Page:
1 Harmer's Observations, vol. iii. pp. 415-418. 425-423.

2 Justin, Hist. Philipp. lib. ii.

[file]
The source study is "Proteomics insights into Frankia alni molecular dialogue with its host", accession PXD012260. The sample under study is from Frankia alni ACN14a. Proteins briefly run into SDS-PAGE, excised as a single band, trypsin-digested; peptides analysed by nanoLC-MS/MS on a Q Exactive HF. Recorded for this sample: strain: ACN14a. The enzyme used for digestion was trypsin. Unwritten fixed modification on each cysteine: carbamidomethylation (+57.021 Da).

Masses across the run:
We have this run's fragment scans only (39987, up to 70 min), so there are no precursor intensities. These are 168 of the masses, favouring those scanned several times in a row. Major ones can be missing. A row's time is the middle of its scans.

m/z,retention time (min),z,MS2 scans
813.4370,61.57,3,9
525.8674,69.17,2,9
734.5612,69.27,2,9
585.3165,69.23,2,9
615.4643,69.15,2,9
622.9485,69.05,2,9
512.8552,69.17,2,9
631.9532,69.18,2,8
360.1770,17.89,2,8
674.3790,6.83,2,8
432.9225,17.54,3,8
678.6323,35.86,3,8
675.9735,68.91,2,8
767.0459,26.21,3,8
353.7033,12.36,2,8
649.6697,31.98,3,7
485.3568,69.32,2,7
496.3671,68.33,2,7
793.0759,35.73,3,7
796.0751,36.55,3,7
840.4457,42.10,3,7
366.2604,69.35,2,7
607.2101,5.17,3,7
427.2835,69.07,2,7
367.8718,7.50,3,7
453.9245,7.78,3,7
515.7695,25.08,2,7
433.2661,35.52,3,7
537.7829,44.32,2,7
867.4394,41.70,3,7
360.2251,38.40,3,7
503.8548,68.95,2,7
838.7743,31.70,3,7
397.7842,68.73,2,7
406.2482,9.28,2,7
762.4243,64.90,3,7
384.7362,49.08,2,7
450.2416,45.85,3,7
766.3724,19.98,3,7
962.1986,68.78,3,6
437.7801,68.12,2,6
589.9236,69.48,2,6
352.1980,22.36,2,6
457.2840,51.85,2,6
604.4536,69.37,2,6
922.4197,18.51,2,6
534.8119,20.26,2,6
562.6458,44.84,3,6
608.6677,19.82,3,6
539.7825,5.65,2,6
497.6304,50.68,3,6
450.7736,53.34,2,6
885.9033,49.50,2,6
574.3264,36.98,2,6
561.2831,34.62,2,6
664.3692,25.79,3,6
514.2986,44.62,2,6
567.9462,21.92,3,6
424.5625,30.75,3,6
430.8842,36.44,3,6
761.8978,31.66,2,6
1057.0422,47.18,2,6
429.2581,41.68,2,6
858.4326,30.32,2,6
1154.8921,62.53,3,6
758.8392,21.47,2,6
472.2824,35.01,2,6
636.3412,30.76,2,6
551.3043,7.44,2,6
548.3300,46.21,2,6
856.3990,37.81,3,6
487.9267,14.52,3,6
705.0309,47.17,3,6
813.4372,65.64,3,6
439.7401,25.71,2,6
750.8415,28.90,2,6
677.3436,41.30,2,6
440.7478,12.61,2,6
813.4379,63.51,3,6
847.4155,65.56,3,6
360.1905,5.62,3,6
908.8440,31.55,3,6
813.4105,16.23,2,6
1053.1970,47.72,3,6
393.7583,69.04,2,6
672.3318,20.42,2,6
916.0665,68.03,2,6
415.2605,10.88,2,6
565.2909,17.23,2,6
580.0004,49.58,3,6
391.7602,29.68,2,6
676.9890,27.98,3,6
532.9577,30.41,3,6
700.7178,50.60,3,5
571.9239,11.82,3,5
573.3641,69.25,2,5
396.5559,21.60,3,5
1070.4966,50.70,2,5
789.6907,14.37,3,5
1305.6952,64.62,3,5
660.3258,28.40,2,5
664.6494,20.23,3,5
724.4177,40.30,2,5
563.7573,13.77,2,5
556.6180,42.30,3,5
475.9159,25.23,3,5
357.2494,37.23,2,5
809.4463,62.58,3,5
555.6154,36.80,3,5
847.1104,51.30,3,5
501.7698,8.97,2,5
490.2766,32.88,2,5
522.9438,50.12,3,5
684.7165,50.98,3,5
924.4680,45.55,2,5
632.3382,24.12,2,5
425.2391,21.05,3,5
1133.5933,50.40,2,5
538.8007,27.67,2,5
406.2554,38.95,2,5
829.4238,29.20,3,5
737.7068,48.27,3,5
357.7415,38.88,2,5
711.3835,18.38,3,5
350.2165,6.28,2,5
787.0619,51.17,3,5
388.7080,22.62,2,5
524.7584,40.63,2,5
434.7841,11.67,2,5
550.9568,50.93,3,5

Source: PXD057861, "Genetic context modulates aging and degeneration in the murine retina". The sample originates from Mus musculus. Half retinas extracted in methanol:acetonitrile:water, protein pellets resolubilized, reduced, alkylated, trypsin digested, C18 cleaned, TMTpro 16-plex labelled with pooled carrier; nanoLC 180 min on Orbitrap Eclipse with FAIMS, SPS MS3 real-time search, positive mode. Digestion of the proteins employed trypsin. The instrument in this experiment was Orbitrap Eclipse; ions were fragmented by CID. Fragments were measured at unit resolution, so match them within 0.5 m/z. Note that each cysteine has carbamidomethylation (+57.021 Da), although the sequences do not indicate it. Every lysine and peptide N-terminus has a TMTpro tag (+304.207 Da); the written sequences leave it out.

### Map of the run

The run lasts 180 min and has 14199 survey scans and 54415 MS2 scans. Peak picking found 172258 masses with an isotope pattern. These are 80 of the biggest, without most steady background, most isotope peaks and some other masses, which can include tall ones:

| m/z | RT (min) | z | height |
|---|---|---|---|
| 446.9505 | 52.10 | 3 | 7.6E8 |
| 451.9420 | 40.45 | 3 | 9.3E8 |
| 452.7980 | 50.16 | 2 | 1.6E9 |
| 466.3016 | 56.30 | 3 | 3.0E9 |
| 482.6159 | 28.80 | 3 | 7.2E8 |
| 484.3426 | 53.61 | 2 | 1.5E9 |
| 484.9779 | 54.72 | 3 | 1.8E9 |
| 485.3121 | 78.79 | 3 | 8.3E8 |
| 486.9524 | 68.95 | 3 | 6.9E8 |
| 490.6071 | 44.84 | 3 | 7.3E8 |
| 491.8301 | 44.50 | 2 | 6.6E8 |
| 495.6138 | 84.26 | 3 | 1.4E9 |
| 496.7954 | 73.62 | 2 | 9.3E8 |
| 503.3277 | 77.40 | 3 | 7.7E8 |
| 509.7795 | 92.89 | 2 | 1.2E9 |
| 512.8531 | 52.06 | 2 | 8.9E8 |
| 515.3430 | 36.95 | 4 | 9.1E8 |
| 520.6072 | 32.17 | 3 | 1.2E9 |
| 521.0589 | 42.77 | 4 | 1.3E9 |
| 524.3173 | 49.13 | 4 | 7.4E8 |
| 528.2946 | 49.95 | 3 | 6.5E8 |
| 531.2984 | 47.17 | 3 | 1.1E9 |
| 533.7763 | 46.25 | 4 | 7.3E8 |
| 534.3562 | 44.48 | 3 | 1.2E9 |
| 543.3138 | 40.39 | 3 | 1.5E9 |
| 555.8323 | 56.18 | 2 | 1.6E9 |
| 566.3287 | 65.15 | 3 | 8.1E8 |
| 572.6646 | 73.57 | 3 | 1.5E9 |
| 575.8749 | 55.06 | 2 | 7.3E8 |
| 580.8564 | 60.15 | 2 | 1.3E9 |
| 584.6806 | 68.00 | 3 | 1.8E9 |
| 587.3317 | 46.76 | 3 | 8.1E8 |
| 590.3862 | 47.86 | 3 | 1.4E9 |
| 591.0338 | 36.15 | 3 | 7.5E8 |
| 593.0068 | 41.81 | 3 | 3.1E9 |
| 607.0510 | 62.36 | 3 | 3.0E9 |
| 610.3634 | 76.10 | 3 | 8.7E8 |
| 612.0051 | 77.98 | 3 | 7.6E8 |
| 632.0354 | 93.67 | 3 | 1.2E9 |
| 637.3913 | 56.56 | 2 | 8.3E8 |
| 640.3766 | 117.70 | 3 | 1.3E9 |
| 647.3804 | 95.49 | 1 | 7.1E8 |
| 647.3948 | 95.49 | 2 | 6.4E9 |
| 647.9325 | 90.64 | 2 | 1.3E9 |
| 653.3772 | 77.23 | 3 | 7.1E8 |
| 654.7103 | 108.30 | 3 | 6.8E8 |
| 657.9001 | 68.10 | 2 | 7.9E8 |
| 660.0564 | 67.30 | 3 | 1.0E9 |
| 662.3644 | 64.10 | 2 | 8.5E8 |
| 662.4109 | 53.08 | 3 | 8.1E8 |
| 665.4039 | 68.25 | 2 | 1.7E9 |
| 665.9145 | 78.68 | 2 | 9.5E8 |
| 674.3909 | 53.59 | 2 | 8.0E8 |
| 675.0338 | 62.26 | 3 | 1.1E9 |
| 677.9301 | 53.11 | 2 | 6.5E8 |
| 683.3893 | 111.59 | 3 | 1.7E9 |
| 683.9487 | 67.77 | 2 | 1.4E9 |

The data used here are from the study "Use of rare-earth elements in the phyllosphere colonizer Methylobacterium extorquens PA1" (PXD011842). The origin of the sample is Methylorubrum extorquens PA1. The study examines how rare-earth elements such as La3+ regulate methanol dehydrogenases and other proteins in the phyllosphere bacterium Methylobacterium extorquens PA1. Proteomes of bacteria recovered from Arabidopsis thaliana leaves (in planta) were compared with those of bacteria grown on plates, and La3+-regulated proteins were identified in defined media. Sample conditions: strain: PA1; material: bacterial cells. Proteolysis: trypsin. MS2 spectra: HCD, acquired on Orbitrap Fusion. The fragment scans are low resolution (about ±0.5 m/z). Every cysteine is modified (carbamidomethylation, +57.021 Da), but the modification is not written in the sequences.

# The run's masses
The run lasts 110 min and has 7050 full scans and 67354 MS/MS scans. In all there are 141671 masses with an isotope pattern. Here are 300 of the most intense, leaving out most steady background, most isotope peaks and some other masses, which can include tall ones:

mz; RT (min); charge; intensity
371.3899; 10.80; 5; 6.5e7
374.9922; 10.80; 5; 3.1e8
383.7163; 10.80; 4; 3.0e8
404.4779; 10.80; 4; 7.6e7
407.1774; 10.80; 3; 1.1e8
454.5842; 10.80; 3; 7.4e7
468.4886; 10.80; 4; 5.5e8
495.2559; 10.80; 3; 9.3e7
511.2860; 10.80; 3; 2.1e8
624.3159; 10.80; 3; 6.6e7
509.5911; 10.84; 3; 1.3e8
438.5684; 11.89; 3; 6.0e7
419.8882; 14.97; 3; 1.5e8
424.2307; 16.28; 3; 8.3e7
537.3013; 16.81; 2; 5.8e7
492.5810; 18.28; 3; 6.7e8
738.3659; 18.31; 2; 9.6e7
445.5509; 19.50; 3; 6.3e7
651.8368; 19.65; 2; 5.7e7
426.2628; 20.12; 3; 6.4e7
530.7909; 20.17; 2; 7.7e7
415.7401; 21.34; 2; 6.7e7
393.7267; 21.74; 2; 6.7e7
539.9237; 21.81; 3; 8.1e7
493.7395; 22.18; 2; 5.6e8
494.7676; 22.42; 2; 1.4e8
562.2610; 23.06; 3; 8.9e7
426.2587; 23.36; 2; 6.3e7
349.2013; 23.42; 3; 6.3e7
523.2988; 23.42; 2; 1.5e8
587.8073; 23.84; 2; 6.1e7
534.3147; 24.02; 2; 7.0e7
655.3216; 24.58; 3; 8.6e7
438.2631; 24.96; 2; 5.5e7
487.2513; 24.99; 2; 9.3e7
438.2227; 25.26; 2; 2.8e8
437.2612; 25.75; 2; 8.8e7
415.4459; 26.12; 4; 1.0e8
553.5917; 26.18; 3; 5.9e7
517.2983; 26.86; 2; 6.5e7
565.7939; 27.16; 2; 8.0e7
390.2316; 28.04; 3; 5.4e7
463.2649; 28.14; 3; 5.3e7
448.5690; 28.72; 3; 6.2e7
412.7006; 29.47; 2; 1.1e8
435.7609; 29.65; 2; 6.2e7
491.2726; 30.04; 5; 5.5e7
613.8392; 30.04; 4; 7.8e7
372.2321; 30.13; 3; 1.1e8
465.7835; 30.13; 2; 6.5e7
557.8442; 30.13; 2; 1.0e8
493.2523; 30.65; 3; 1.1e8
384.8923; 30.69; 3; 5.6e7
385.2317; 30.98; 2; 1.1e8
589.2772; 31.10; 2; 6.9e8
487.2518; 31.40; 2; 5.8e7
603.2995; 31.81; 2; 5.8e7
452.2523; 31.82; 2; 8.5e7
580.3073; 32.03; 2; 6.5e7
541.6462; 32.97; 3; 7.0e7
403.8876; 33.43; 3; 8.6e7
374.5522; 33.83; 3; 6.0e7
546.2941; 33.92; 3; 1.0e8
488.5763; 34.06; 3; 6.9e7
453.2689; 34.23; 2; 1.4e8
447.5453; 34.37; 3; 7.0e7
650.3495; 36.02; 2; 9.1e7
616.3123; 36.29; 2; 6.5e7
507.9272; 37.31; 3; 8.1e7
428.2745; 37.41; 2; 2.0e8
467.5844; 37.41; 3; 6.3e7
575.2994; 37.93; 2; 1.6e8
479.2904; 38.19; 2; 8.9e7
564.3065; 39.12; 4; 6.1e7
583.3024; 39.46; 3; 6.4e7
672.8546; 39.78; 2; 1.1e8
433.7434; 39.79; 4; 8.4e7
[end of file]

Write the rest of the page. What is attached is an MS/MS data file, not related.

When Jephthah was appointed judge of the Israelites beyond the Jordan, he sent messengers (or ambassadors) to the king of the Ammonites, saying, What hast thou li do with me, that thou art come against me, to fight in my land? (Judg. xi. 12.) On the Ammonites complaining that the Israelites had forcibly seized their lands, Jephthah, after justifying his people from the charge, concluded by say ing, The LORD, the Judge, be judge this day between the children of Israel and the children of Ammon (27.); after which he attacked and totally discomfited them. When the Philistines invaded the territory of the tribe of Judah, to avenge the injury committed by Samson in burning their corn, in reply to the question of the men of Judah, Why are ye come up against us? and on their promising to deliver up Samson, the Philistines withdrew their forces. (Judg. xv. 9, 10, &c.) After the detestable crime committed by certain Benjamites of the town of Gibeah, upon the Levite's concubine, all the assembled Israelites sent to the tribe of Benjamin, to demand that the guilty parties should be delivered up, that they might put them to death, and put away evil from Israel. (Judg. xx. 12, 13.) Nor did they resolve upon war, until after the refusal of the Benjamites.